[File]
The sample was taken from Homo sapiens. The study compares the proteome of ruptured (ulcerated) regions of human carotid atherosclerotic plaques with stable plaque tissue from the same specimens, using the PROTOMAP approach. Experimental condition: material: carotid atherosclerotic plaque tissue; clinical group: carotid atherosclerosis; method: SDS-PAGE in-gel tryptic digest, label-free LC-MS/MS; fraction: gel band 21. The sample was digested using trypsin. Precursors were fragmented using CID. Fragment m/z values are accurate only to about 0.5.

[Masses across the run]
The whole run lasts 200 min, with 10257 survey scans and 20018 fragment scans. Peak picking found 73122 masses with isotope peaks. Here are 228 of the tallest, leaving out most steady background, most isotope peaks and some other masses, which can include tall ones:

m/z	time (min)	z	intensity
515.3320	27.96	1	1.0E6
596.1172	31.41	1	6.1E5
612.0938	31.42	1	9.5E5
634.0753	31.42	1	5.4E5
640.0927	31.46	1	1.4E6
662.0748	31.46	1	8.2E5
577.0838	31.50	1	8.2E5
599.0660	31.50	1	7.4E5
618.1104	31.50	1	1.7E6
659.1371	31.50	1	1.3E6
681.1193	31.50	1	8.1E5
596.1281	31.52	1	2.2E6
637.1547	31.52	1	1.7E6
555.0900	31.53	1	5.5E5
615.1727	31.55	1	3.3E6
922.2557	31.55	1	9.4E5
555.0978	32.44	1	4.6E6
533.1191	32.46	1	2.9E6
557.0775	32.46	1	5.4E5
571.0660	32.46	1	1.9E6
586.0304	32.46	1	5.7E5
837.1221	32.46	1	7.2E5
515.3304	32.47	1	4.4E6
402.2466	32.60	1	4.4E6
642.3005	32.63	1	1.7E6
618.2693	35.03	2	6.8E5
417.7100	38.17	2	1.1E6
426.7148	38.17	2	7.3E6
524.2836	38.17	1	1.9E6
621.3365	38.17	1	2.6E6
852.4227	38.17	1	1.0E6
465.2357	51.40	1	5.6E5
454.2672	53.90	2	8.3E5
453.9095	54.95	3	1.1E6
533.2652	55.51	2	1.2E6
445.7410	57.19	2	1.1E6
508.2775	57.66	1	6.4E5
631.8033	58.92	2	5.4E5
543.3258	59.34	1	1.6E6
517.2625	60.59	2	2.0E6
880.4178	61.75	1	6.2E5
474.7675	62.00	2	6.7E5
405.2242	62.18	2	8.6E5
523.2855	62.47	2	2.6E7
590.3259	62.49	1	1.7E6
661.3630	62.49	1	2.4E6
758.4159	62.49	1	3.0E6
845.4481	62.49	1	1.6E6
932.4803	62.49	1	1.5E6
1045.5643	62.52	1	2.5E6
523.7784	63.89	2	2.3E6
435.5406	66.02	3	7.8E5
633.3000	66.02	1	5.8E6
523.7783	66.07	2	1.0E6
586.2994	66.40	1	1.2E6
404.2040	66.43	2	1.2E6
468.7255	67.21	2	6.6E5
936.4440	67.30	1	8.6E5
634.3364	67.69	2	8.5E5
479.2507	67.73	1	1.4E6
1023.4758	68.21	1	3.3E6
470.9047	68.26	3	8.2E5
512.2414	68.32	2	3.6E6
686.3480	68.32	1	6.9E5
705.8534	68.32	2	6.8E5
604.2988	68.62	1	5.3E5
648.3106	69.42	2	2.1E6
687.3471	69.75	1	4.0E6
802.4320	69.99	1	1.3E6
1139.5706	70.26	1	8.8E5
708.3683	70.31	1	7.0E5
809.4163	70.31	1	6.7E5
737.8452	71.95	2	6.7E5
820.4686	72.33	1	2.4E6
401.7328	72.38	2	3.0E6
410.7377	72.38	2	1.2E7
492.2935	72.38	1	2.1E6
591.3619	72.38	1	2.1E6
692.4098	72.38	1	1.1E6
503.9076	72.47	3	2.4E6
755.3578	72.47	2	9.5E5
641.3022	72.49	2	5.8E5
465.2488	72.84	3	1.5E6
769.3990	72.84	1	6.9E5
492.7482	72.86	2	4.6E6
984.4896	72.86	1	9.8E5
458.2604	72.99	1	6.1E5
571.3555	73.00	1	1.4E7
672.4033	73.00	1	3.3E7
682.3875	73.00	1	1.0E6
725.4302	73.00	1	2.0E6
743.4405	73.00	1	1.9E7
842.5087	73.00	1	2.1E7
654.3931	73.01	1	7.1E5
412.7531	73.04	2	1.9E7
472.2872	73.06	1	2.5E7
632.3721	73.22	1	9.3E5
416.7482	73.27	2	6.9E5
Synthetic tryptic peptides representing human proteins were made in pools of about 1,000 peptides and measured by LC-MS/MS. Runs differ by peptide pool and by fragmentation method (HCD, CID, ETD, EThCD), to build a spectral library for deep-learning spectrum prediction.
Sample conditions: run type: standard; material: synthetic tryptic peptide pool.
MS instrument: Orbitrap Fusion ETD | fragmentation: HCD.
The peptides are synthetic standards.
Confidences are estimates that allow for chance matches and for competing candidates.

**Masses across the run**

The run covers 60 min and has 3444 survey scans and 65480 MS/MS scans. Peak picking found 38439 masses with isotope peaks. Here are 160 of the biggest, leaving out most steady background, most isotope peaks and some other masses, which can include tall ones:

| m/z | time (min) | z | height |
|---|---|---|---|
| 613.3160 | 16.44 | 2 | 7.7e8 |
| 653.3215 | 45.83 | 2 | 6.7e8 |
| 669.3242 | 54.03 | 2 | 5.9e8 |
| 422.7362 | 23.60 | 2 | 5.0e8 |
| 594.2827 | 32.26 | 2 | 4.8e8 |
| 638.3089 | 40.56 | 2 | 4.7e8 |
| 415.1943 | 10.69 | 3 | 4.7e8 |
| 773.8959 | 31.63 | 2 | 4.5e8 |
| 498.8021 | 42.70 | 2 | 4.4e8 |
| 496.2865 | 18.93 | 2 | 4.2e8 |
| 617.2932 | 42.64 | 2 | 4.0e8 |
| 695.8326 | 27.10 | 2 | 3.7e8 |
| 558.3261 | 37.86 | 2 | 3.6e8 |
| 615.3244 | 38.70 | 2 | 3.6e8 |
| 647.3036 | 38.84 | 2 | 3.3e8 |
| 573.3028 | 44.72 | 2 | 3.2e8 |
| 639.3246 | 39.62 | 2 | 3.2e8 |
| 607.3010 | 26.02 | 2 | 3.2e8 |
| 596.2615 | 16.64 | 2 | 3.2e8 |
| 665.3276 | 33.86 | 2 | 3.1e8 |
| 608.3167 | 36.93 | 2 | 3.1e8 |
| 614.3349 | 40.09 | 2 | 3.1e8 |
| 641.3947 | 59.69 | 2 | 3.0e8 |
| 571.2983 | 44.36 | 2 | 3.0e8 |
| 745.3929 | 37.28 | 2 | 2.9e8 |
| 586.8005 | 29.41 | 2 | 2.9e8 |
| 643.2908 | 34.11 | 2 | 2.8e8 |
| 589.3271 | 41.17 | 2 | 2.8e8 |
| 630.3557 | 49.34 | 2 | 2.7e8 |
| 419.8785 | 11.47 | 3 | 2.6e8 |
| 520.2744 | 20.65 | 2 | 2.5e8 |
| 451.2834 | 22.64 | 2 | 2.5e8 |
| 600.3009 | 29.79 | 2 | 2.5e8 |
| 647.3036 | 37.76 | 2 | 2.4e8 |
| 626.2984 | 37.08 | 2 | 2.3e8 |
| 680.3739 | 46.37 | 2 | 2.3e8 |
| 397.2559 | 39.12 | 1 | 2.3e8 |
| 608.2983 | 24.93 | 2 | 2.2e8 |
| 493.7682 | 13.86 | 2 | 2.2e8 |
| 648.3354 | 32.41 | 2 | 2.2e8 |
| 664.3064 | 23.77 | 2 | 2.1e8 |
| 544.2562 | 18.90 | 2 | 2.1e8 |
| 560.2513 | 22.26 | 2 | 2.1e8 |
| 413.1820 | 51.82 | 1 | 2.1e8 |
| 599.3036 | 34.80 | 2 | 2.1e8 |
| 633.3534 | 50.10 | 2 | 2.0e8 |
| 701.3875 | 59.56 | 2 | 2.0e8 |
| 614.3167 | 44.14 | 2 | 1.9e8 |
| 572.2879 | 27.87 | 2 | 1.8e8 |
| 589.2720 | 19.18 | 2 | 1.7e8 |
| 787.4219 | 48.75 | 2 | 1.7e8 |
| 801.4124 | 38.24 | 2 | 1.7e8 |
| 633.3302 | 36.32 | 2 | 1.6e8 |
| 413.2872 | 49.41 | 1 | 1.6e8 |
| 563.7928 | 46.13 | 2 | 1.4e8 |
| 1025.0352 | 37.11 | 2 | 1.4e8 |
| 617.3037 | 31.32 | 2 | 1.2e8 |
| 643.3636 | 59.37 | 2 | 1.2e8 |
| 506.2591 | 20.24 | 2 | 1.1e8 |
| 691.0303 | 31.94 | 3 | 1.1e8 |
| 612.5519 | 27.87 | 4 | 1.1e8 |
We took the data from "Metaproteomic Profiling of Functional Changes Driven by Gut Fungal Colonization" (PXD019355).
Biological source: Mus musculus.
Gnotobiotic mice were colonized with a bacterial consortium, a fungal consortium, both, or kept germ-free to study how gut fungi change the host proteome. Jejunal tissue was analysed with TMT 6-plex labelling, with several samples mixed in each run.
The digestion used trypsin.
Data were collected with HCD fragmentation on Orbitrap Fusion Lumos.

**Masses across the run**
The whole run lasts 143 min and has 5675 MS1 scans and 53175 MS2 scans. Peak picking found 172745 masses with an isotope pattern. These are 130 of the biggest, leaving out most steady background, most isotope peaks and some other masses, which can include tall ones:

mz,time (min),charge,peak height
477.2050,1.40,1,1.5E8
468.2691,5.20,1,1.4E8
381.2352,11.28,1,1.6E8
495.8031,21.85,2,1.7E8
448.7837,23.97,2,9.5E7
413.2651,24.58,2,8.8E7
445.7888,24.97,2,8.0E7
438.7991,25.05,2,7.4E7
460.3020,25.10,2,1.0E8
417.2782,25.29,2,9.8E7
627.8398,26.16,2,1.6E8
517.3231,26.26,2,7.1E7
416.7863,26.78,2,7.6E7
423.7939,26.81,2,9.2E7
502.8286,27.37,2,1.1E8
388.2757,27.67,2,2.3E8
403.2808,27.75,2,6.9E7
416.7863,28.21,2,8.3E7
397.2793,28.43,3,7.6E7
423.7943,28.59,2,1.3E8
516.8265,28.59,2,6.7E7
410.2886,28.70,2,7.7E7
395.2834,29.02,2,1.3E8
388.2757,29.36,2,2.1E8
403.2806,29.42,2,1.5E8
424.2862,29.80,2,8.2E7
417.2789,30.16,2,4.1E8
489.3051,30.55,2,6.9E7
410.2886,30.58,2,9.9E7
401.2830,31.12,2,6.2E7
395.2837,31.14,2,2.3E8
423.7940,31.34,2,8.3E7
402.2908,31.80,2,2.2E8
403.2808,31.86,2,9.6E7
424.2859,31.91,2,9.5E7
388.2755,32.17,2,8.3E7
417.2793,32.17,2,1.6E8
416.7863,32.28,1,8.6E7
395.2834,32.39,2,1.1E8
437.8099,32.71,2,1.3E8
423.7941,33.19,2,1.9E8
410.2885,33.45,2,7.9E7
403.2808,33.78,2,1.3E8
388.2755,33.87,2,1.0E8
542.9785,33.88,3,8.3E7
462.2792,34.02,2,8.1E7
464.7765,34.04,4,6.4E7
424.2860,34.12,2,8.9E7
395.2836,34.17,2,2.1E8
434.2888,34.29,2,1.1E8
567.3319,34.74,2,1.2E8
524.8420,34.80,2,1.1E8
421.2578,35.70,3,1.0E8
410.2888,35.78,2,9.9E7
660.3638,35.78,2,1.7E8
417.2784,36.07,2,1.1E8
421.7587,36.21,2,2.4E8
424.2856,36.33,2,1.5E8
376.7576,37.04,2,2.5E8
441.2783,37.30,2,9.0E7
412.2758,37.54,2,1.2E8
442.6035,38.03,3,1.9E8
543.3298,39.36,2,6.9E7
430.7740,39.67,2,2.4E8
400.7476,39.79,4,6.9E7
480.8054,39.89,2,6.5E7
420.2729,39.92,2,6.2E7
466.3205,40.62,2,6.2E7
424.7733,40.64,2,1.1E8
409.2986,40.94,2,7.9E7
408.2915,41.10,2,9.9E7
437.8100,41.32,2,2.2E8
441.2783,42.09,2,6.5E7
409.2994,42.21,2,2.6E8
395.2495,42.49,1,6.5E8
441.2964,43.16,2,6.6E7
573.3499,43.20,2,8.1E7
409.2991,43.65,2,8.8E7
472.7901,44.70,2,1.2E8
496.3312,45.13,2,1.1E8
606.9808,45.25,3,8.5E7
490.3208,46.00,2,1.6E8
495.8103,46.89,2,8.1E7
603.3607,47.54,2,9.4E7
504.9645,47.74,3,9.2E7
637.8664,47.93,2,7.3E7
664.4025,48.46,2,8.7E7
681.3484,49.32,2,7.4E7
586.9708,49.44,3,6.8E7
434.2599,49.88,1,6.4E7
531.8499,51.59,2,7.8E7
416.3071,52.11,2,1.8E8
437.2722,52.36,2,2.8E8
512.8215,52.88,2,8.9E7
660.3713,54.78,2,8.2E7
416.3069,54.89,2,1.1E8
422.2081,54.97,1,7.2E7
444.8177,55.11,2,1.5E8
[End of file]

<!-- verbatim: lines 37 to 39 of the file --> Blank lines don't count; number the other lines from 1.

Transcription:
454.2672	53.90	2	8.3E5
453.9095	54.95	3	1.1E6
533.2652	55.51	2	1.2E6